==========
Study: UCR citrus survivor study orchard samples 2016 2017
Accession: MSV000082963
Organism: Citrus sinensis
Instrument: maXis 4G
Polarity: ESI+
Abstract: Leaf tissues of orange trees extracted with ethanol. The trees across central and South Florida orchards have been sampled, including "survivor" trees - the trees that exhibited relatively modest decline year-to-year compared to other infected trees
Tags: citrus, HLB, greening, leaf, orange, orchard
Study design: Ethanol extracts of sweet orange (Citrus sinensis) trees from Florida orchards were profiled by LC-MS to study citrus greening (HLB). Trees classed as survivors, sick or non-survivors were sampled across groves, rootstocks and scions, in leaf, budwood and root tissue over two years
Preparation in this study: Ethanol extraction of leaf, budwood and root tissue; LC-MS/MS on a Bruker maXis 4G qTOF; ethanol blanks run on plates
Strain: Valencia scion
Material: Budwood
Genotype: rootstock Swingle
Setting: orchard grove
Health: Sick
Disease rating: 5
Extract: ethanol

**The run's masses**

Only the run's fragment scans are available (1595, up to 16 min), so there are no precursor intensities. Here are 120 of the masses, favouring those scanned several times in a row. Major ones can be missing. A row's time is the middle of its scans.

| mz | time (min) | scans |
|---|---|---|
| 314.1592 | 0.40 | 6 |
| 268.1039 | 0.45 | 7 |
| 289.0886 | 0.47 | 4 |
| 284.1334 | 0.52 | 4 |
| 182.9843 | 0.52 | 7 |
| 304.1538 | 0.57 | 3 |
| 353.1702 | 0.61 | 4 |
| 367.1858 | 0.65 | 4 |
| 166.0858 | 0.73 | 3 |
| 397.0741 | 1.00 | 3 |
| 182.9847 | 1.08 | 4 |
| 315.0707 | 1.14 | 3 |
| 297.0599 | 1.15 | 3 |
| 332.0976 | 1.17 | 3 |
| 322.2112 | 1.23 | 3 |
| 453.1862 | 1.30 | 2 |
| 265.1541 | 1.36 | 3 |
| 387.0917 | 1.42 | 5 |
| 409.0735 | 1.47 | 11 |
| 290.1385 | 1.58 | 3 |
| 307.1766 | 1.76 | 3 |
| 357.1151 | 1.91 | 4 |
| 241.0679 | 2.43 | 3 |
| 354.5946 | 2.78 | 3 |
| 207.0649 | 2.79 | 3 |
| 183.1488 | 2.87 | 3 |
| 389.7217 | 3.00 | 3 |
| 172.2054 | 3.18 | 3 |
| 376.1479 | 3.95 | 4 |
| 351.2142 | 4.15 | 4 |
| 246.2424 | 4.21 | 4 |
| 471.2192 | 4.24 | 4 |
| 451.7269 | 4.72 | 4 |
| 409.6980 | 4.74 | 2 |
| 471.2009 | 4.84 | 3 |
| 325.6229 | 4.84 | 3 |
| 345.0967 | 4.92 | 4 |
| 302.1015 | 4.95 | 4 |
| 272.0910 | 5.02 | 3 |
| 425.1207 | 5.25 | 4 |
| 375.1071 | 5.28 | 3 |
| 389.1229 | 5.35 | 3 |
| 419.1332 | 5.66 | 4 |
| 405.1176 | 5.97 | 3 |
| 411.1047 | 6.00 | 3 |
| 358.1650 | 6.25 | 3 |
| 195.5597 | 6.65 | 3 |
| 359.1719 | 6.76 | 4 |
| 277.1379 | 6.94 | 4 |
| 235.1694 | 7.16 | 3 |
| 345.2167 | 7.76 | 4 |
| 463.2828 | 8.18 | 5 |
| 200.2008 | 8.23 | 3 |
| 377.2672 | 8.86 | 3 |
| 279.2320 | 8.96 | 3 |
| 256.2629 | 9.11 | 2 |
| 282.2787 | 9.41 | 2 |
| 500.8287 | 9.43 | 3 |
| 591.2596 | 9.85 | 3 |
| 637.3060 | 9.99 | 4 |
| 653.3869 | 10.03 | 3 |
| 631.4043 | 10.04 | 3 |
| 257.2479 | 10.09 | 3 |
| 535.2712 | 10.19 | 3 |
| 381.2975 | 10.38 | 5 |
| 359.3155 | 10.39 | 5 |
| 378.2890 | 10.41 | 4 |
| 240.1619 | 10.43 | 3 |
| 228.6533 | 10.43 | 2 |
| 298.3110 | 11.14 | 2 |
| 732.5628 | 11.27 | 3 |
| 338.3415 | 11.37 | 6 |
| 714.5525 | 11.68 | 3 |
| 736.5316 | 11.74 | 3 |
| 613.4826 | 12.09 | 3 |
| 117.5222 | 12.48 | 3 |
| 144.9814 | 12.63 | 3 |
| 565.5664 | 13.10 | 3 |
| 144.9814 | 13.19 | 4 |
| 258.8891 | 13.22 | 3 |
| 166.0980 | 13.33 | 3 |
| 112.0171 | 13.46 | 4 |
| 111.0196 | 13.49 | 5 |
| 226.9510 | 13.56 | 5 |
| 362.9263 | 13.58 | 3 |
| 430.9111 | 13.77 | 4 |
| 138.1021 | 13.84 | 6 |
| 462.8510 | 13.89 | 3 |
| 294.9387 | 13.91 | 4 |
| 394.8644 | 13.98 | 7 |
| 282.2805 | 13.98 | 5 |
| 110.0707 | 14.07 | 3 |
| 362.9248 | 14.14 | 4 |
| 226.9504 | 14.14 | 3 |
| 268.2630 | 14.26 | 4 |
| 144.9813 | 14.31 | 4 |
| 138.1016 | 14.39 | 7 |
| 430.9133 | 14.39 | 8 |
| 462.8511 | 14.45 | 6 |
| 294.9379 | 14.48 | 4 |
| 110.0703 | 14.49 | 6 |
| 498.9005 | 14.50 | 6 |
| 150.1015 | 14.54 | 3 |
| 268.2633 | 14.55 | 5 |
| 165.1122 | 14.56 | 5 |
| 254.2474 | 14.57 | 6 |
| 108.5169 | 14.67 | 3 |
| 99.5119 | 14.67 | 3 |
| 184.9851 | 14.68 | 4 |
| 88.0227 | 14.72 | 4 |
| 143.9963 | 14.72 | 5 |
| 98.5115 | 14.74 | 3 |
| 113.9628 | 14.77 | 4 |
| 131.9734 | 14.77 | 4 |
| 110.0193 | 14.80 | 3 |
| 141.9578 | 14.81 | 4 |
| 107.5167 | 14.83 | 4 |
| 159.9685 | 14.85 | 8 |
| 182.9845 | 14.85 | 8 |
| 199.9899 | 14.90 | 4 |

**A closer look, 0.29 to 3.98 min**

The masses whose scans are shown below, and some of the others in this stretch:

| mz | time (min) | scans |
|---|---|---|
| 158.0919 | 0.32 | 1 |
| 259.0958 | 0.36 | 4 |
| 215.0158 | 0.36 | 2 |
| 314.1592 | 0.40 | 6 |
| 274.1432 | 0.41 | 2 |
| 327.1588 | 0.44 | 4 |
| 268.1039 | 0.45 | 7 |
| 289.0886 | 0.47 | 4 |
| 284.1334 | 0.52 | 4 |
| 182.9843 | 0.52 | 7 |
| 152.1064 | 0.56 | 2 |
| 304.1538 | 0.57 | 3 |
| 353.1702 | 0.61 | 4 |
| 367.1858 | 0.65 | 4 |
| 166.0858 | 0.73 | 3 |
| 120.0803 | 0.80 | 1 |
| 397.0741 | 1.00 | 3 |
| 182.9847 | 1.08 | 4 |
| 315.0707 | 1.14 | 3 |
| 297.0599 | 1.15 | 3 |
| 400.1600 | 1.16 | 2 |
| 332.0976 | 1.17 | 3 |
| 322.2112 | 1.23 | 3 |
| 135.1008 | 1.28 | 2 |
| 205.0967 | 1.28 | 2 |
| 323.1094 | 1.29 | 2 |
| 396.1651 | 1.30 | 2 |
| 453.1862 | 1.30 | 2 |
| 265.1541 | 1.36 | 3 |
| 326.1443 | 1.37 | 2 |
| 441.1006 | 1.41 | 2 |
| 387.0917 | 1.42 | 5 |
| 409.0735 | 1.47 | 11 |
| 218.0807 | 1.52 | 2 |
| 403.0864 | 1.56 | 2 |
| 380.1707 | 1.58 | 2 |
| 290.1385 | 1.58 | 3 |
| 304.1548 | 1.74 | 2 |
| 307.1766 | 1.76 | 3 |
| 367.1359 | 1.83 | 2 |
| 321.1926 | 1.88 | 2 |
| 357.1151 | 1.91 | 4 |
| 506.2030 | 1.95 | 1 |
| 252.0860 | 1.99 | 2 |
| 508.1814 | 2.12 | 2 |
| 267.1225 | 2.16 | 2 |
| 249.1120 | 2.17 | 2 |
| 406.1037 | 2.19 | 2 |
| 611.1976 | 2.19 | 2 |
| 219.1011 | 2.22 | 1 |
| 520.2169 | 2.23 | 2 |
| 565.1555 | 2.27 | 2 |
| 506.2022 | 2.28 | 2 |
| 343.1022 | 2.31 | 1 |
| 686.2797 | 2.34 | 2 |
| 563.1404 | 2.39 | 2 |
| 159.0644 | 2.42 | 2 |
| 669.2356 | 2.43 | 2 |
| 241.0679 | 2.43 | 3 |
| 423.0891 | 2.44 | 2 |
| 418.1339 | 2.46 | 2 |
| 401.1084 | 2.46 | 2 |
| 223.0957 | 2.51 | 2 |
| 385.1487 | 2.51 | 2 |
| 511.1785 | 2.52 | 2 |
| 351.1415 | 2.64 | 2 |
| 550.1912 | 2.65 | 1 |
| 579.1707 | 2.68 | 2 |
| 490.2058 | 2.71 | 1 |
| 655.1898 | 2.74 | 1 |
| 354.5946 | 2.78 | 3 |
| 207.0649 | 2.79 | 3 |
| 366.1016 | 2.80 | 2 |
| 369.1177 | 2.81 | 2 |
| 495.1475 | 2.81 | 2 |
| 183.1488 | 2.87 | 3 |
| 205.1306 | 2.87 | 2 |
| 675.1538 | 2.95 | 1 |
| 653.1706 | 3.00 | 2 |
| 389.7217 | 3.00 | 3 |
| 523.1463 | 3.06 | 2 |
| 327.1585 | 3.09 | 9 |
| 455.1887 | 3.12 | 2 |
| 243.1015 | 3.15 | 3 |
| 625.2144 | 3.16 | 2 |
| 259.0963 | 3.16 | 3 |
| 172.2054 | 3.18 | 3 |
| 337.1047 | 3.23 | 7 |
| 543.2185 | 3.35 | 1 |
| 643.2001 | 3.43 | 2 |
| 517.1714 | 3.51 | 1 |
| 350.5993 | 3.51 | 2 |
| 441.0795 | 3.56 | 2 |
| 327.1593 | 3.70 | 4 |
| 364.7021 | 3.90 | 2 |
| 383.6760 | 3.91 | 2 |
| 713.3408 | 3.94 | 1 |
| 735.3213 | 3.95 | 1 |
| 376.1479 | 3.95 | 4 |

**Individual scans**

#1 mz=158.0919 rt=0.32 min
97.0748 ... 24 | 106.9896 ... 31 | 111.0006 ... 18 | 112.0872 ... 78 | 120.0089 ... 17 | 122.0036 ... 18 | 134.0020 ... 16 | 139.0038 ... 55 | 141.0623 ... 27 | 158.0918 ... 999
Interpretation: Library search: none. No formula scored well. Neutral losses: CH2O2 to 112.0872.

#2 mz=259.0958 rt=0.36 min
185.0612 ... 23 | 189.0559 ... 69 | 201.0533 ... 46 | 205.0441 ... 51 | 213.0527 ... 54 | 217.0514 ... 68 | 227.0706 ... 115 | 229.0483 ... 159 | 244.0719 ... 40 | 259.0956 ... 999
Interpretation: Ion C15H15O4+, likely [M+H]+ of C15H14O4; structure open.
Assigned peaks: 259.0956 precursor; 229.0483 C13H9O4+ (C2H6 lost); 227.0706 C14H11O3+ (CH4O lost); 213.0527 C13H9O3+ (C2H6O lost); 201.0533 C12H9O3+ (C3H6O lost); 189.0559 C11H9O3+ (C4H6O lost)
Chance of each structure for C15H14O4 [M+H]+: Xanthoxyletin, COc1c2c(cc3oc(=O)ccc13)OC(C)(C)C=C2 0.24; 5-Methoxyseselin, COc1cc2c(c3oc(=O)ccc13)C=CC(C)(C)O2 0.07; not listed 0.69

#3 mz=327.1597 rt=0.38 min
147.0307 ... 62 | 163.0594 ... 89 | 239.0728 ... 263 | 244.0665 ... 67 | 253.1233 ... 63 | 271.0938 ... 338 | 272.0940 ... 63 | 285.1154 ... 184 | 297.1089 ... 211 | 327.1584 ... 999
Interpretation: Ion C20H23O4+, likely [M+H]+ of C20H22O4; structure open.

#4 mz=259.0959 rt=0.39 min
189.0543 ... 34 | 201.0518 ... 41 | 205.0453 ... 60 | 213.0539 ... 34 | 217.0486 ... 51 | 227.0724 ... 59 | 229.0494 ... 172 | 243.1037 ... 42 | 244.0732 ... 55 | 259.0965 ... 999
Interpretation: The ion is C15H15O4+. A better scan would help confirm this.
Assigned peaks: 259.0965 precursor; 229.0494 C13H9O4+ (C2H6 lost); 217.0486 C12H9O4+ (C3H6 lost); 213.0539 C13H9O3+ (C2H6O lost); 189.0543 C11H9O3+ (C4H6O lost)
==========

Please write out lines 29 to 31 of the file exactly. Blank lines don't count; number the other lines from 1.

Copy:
| 166.0858 | 0.73 | 3 |
| 397.0741 | 1.00 | 3 |
| 182.9847 | 1.08 | 4 |